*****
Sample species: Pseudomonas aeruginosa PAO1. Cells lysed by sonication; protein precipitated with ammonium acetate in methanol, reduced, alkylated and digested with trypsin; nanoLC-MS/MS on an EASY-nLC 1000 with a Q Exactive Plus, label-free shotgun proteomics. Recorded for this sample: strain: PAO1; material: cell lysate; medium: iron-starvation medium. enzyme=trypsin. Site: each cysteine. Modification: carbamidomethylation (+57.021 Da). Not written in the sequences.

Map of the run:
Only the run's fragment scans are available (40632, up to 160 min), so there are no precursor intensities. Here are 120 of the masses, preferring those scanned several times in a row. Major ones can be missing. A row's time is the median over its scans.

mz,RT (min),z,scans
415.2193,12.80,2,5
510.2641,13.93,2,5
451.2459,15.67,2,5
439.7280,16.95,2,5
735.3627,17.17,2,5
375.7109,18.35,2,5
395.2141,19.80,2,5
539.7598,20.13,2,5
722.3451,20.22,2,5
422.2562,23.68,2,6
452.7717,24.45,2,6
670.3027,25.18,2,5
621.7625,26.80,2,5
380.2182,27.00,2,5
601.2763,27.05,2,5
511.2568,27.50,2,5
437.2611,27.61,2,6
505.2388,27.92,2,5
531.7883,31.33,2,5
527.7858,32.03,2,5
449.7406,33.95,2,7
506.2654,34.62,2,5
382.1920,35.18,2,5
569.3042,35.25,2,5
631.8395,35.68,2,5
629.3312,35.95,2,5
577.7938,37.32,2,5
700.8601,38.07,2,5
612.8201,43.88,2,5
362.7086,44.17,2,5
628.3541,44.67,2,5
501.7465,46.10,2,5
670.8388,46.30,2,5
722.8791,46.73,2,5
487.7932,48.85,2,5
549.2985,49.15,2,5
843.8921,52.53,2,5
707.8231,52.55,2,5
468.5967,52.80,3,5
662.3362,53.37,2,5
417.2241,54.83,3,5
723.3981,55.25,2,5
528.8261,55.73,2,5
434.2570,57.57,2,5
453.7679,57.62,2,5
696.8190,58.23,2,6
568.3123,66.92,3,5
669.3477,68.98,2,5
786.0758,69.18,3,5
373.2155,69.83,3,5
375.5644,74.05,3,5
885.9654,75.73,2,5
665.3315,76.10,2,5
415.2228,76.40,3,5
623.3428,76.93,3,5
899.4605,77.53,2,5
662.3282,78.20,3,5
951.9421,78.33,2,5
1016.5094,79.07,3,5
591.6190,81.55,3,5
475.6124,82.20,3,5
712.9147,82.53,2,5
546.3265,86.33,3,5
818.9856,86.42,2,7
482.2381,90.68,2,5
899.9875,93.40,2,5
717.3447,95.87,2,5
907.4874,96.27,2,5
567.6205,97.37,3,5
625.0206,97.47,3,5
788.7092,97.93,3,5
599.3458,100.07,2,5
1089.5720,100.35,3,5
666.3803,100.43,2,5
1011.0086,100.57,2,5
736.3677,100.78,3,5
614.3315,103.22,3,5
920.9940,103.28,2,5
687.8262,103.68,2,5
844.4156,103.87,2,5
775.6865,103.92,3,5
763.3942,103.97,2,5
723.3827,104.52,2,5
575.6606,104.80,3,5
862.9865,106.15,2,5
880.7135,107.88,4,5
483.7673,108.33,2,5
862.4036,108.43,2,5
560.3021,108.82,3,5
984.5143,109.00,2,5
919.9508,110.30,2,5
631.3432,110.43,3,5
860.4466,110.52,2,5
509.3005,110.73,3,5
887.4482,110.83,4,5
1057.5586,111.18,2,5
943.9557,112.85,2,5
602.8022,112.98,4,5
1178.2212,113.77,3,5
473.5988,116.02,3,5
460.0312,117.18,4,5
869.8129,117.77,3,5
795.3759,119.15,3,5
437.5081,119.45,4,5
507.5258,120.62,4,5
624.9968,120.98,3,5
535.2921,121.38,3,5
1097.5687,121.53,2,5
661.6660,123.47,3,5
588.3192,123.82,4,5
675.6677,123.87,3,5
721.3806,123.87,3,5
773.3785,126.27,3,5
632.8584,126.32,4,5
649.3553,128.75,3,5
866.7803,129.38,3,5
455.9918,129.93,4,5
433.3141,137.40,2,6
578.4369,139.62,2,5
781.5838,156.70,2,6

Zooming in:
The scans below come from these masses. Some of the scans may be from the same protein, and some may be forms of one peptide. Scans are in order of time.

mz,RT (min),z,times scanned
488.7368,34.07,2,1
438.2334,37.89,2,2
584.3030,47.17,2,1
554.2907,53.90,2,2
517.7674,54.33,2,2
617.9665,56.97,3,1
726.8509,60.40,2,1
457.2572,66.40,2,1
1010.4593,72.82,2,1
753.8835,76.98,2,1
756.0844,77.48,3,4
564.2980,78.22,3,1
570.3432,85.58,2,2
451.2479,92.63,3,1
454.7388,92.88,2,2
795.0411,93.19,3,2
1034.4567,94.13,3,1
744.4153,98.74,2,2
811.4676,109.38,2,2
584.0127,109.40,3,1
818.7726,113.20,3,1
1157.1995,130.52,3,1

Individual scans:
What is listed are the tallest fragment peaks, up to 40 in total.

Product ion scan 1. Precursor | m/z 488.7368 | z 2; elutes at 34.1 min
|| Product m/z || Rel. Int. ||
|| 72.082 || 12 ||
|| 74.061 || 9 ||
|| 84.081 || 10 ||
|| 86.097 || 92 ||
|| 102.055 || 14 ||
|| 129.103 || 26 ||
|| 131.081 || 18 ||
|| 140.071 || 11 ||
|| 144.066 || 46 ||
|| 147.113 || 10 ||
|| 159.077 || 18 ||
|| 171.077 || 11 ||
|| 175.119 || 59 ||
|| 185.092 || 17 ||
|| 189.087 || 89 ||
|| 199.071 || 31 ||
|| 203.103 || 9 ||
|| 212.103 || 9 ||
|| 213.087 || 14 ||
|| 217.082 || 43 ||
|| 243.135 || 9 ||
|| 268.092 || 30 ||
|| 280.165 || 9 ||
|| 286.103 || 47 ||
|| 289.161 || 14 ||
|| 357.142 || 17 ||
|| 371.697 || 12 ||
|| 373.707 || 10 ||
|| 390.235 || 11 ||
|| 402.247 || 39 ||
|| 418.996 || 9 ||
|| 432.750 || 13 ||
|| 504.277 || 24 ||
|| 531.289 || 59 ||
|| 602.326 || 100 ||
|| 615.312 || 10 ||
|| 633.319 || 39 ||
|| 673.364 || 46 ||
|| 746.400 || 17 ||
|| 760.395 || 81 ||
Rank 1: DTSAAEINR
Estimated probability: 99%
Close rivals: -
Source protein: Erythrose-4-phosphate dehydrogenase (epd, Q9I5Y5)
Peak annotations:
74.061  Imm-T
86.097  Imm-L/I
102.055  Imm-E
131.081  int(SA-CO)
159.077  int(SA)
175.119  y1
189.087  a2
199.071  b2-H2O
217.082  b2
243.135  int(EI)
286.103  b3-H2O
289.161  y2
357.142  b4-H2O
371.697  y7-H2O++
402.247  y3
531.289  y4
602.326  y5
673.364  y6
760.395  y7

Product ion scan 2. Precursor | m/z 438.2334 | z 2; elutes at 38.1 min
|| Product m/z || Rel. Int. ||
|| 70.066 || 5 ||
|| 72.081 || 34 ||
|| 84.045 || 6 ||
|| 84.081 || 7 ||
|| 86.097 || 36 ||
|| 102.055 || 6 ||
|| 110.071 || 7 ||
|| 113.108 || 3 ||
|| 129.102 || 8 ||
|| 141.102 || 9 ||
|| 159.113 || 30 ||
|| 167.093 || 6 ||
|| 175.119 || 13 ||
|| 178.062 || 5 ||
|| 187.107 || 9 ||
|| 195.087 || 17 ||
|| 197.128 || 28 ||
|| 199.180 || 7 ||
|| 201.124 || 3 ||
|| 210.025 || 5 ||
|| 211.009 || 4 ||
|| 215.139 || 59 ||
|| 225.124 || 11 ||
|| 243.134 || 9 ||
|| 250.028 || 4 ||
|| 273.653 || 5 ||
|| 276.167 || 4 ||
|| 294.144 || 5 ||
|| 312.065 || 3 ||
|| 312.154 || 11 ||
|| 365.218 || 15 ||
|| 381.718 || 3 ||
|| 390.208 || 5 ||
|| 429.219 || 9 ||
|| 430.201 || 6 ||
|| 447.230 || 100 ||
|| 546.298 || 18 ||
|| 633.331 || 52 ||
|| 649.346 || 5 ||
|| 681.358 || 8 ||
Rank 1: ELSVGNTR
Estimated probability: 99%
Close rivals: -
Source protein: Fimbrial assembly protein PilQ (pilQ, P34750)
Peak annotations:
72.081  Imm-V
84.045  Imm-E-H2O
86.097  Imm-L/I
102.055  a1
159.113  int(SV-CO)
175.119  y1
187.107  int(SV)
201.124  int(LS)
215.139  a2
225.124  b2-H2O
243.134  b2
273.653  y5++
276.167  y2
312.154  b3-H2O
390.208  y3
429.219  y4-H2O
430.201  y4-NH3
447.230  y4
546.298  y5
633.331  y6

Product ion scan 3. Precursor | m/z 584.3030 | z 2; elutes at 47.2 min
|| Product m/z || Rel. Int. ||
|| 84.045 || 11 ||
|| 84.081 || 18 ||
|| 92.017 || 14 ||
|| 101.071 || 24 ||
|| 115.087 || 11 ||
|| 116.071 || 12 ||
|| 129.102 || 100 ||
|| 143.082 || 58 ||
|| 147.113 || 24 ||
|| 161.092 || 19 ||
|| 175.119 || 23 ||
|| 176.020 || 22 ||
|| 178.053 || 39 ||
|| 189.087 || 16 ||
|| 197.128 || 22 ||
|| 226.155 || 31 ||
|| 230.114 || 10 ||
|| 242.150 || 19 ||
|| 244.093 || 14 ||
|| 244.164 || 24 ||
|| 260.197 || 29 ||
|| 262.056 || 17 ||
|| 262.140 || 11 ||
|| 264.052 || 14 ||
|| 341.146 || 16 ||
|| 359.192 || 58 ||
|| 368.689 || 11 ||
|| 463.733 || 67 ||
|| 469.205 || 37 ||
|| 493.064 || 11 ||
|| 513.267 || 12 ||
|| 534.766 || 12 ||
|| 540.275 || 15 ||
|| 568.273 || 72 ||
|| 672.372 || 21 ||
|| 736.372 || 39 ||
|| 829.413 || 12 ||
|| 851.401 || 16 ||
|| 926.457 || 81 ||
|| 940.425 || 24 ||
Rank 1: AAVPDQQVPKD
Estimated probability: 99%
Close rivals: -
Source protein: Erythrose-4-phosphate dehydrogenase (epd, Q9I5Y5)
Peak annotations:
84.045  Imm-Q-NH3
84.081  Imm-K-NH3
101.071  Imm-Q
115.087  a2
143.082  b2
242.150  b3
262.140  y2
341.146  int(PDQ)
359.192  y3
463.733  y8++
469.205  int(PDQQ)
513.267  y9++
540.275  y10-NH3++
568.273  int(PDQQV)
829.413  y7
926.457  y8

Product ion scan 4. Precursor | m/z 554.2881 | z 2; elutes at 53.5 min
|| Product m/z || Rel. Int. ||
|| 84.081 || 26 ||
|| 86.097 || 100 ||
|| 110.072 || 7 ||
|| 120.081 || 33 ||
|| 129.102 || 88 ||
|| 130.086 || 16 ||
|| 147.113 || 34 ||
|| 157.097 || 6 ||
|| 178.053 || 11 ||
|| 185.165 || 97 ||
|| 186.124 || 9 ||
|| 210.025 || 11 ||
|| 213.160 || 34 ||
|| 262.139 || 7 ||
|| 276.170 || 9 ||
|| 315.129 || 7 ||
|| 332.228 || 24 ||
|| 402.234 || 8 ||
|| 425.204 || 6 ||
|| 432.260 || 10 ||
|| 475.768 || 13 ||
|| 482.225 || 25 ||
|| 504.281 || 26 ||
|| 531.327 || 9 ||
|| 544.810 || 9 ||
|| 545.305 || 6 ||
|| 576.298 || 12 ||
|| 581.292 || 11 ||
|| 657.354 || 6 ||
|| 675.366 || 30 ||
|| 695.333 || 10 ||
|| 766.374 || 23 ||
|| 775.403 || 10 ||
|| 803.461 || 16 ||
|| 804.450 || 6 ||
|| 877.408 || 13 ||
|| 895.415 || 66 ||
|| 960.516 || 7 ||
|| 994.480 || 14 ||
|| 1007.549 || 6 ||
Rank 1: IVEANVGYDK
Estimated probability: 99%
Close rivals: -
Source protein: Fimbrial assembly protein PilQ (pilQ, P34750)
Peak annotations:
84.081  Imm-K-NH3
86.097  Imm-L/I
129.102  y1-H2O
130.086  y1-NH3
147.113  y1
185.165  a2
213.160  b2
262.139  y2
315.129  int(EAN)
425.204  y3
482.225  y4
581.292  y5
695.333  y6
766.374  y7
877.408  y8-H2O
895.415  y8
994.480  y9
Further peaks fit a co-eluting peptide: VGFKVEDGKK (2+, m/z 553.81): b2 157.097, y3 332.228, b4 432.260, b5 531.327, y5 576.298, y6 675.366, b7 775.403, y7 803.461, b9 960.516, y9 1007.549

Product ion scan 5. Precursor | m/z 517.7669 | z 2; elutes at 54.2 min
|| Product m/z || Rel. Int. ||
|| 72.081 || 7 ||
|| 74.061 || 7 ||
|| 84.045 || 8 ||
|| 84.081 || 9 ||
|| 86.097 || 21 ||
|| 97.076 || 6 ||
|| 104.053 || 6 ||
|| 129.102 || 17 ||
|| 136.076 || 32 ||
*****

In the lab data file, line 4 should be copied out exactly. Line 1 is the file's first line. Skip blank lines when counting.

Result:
mz,RT (min),z,scans